Adjourned debate on second reading.
(Continued from 16 November 2016.)
Ms CHAPMAN: That is not to say that it does not have room for improvement, and the member for Davenport interjected to talk about terms of office and length of time. That may be something that needs to be looked at but, dealing with the issue of harvesting, it seems as though a consideration of the optional preferential models could be explored, and we should explore it.
The second thing I will say is that the Senate has dealt with this issue. It probably needs some extra refinement on how they deal with it, in providing for a vote of up to 12 spaces under the line in the Senate model, but I think it is desirable to be consistent with the federal regime. Certainly, the government does not seem to see this as important. I do, and from our side of the house we think that as much as possible we should minimise confusion for electors.
The Legislative Council is a complicated enough vote as it is. We try to make it easy by having laws which allow for people to have number one in a political party that is their preference, and they rely on that political party to have registered a ticket which will have the flow on from that according to that registered ticket. But we make it very hard for them if they elect to decide who they would want to have in preferences because they are left with myriad boxes which they have to fill in in consecutive order. Sadly, for those of us who do scrutineering, they often fail to do it correctly.
I think it is fair to say that there is a fair level of informality of those who complete the below the line method which perhaps could have been avoided if we had made it easier for them. I think we have to do everything we can in this place to try to remedy that. So, one option is to allow them to have up to 11 votes below the line and not require them to fill out the whole paper. What is the point, if they have gone to the first 11? That is an option for a preferential system where we could consider that, and it would have some consistency with what has been reformed for the Senate. Frankly, I think we need to be looking down that line.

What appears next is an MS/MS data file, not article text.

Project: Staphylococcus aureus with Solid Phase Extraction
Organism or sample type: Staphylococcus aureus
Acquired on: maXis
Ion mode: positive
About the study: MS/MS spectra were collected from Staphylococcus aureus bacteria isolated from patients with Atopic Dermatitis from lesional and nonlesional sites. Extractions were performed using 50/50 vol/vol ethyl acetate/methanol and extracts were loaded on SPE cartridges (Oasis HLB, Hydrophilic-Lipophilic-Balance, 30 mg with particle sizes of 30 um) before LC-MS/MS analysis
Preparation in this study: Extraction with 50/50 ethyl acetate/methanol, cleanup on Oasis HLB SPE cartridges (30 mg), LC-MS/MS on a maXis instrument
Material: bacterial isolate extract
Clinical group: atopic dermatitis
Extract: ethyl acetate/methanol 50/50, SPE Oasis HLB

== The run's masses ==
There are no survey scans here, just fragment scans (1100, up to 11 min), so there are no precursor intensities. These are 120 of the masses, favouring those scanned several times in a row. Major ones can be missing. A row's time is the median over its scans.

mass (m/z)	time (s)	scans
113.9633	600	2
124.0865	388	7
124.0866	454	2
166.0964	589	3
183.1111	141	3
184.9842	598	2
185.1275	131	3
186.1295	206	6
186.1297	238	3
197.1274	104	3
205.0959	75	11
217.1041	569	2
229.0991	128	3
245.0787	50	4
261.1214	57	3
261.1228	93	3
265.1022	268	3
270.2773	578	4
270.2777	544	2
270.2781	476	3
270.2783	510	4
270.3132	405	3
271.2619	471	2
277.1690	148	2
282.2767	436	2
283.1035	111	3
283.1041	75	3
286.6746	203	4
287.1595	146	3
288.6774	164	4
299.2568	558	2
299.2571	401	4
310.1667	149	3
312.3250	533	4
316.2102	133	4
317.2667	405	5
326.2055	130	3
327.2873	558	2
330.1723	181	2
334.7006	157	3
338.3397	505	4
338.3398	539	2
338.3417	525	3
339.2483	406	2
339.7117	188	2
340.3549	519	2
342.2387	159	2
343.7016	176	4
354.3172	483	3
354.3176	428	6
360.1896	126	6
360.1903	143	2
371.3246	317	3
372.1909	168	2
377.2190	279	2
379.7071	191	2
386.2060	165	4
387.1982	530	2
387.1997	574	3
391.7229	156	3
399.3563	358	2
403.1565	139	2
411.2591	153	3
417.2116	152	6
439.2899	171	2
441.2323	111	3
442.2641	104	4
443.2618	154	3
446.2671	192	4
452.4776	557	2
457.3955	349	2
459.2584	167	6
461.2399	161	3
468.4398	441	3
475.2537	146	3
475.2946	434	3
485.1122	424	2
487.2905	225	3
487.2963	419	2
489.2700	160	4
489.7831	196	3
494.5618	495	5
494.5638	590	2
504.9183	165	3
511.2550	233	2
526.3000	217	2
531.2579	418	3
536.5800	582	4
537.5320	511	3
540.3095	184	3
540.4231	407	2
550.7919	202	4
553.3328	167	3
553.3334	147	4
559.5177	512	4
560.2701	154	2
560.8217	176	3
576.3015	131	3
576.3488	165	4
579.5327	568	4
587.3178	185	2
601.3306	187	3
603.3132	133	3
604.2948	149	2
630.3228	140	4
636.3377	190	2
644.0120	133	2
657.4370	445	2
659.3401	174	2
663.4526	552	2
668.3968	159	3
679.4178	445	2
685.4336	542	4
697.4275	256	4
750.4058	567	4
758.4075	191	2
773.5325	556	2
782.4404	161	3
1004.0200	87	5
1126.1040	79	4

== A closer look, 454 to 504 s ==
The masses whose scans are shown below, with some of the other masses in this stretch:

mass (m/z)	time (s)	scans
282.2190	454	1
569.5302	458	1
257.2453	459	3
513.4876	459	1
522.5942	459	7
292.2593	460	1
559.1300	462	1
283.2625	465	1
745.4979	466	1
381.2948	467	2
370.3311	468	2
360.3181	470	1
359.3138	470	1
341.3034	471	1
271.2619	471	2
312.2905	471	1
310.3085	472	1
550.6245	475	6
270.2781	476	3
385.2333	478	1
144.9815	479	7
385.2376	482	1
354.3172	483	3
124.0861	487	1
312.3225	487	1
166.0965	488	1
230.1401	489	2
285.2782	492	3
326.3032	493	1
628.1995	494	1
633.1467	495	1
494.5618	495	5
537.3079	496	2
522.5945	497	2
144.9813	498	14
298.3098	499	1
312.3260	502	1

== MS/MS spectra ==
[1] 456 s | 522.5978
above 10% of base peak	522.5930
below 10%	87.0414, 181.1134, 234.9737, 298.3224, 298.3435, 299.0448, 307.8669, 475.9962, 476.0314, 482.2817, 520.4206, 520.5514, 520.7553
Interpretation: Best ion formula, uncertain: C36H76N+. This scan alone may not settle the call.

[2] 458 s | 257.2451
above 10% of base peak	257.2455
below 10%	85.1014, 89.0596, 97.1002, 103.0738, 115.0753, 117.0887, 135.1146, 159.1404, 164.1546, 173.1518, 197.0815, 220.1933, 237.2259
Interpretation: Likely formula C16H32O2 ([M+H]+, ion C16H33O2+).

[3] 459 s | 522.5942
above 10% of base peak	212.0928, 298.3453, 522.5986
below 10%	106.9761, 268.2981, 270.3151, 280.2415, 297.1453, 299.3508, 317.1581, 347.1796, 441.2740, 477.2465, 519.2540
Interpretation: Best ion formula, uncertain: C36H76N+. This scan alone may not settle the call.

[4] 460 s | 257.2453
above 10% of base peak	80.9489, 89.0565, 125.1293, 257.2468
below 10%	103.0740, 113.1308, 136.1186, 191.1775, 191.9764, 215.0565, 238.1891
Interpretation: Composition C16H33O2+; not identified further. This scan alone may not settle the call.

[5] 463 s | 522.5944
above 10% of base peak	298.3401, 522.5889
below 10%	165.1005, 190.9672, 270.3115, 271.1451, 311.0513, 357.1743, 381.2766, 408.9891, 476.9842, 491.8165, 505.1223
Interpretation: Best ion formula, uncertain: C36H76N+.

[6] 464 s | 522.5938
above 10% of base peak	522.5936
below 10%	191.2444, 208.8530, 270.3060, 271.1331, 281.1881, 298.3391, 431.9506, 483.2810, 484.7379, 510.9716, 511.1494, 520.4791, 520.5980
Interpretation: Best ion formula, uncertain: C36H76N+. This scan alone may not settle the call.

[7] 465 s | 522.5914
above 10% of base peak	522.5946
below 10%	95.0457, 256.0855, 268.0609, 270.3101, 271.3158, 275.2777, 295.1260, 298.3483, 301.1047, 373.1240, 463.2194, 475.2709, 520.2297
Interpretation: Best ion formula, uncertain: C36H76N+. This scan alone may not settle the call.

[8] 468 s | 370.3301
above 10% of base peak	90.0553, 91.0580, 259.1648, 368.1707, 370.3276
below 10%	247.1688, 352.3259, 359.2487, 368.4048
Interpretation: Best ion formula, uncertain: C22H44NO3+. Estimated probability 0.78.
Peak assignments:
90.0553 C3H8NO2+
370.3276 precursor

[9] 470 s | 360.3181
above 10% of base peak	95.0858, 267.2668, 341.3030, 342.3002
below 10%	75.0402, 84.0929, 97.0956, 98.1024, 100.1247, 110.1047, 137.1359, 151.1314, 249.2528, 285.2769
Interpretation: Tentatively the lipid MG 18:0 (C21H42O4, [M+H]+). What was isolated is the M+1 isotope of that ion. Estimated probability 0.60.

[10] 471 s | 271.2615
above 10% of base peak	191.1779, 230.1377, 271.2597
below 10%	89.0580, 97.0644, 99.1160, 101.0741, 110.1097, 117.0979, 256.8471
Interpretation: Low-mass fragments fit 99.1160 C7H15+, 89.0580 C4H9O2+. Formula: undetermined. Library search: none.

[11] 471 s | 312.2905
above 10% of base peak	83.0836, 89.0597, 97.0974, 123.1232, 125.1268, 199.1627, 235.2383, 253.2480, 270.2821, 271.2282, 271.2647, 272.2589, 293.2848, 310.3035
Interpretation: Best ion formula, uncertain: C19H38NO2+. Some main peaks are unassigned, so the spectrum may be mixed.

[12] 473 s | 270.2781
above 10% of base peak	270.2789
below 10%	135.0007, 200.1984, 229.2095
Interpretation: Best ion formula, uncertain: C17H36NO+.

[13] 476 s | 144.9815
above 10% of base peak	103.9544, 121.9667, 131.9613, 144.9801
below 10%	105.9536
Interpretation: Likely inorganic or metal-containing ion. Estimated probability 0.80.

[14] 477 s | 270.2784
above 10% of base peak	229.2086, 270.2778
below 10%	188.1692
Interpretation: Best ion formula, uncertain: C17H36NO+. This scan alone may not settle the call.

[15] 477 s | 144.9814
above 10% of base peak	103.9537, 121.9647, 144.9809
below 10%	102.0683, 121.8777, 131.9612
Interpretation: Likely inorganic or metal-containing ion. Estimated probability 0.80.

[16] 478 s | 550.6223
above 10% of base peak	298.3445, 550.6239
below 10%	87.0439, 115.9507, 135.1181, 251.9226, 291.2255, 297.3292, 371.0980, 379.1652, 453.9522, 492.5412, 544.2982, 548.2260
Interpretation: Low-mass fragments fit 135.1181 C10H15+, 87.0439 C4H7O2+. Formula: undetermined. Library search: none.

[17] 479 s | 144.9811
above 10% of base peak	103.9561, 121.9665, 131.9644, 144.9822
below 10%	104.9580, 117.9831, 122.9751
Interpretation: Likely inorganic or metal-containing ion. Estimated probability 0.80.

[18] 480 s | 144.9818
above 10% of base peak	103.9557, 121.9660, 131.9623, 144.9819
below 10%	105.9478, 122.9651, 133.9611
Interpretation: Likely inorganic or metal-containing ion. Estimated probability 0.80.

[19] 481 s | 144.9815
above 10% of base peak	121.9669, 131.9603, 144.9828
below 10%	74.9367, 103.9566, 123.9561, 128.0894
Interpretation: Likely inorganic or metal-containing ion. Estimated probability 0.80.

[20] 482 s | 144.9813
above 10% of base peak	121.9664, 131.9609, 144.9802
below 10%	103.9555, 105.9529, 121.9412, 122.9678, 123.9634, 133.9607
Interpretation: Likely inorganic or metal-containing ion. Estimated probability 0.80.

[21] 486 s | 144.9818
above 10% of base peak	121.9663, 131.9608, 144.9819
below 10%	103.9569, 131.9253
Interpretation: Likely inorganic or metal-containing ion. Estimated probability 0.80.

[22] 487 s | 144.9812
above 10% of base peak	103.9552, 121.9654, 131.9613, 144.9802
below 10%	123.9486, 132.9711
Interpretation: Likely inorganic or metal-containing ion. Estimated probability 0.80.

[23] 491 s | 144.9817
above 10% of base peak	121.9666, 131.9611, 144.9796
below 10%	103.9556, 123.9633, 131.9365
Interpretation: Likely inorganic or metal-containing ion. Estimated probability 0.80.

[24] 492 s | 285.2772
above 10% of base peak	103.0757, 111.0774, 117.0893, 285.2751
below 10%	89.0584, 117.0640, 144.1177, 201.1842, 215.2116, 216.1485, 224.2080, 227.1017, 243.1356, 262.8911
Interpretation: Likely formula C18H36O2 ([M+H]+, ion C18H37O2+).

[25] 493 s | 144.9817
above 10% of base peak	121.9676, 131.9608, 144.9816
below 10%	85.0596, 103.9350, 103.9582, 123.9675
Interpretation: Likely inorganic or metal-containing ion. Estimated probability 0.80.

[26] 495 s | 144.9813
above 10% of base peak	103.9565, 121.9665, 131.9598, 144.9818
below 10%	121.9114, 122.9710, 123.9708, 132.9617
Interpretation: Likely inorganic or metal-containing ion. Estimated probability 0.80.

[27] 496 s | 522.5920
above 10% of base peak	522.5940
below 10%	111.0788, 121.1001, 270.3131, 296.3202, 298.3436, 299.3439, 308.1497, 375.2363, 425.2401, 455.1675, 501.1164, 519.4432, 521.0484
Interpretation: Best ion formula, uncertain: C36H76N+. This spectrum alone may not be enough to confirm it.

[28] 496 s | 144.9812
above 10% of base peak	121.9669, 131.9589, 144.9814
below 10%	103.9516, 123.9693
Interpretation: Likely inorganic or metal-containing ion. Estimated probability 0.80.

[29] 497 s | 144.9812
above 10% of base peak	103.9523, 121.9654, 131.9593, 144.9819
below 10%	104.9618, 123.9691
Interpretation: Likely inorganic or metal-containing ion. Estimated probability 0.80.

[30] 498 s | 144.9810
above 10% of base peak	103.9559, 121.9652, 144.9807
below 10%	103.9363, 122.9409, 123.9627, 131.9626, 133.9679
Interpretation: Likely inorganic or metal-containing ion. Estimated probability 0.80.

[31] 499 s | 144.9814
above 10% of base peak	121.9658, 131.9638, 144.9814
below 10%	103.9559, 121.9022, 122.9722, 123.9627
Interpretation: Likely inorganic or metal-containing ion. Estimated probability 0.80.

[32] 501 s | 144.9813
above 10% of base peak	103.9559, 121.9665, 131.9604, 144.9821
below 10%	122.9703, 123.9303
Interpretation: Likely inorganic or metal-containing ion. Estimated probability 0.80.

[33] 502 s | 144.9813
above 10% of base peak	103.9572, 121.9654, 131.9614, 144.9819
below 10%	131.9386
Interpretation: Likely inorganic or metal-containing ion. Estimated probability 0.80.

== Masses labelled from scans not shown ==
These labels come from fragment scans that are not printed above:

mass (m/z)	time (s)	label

Some time ago, before the Attorney tabled this bill, which does not have our support, it should not be unsaid that the Attorney had not acted to try to introduce some consideration in this space. That is, he had turned his mind to another model after the Sainte-Laguë light bulb moment and gave some consideration to another model which he sketched out for the benefit of some of us in the opposition. It started to have some merit, in my view, but for whatever reason, it was cast aside when he came up with this little gem and decided that he would go with this model.
It may be that he could not get his idea through the party room or the cabinet—I do not know— but I just make the point that , in fairness to him, he has tried to think of some options, but so far he is not succeeded in presenting to us something we think is sensible or consistent to minimise confusion to the elector, namely , with the federal system. In the event that the federal inquiry, which is a standing committee that they have in relation to electoral matters, were to introduce amendments to their system, then again we could have a look at those.
I was recently sent a submission to the federal committee which went to the 2016 federal election inquiry to the Joint Standing Committee on Electoral Matters in Canberra which sets out a number of areas of reform that need to be considered, not all statutory. Some of it is in the educative material published by the Australian Electoral Commission and in the procedures for the implementation of some of the assessments. Although many of them are machinery operations, they are all important and we need to be forever vigilant in trying to ensure that we have the best system available.
Finally, who knows what the landscape is going to be like by the time we come to an election in March 2018. I note that the Animal Justice Party registered a couple of weeks ago as the newest South Australian political party, and there may be a lot more between now and the cut-off time prior to the March 2018 election. Some might disappear. We have quite a number of political parties in South Australia: we therefore have a fairly complex ballot paper in the sense of numbers of parties to be offered to the elector, and therefore I think we need to be very careful about how we progress this.
The Attorney gets some points for at least addressing his mind to this. I do not know entirely why he has dismissed the Senate model in coming up with his more novel approaches. The first two that he has come up with are not adequate or satisfactory from our side but we are happy to keep working on it.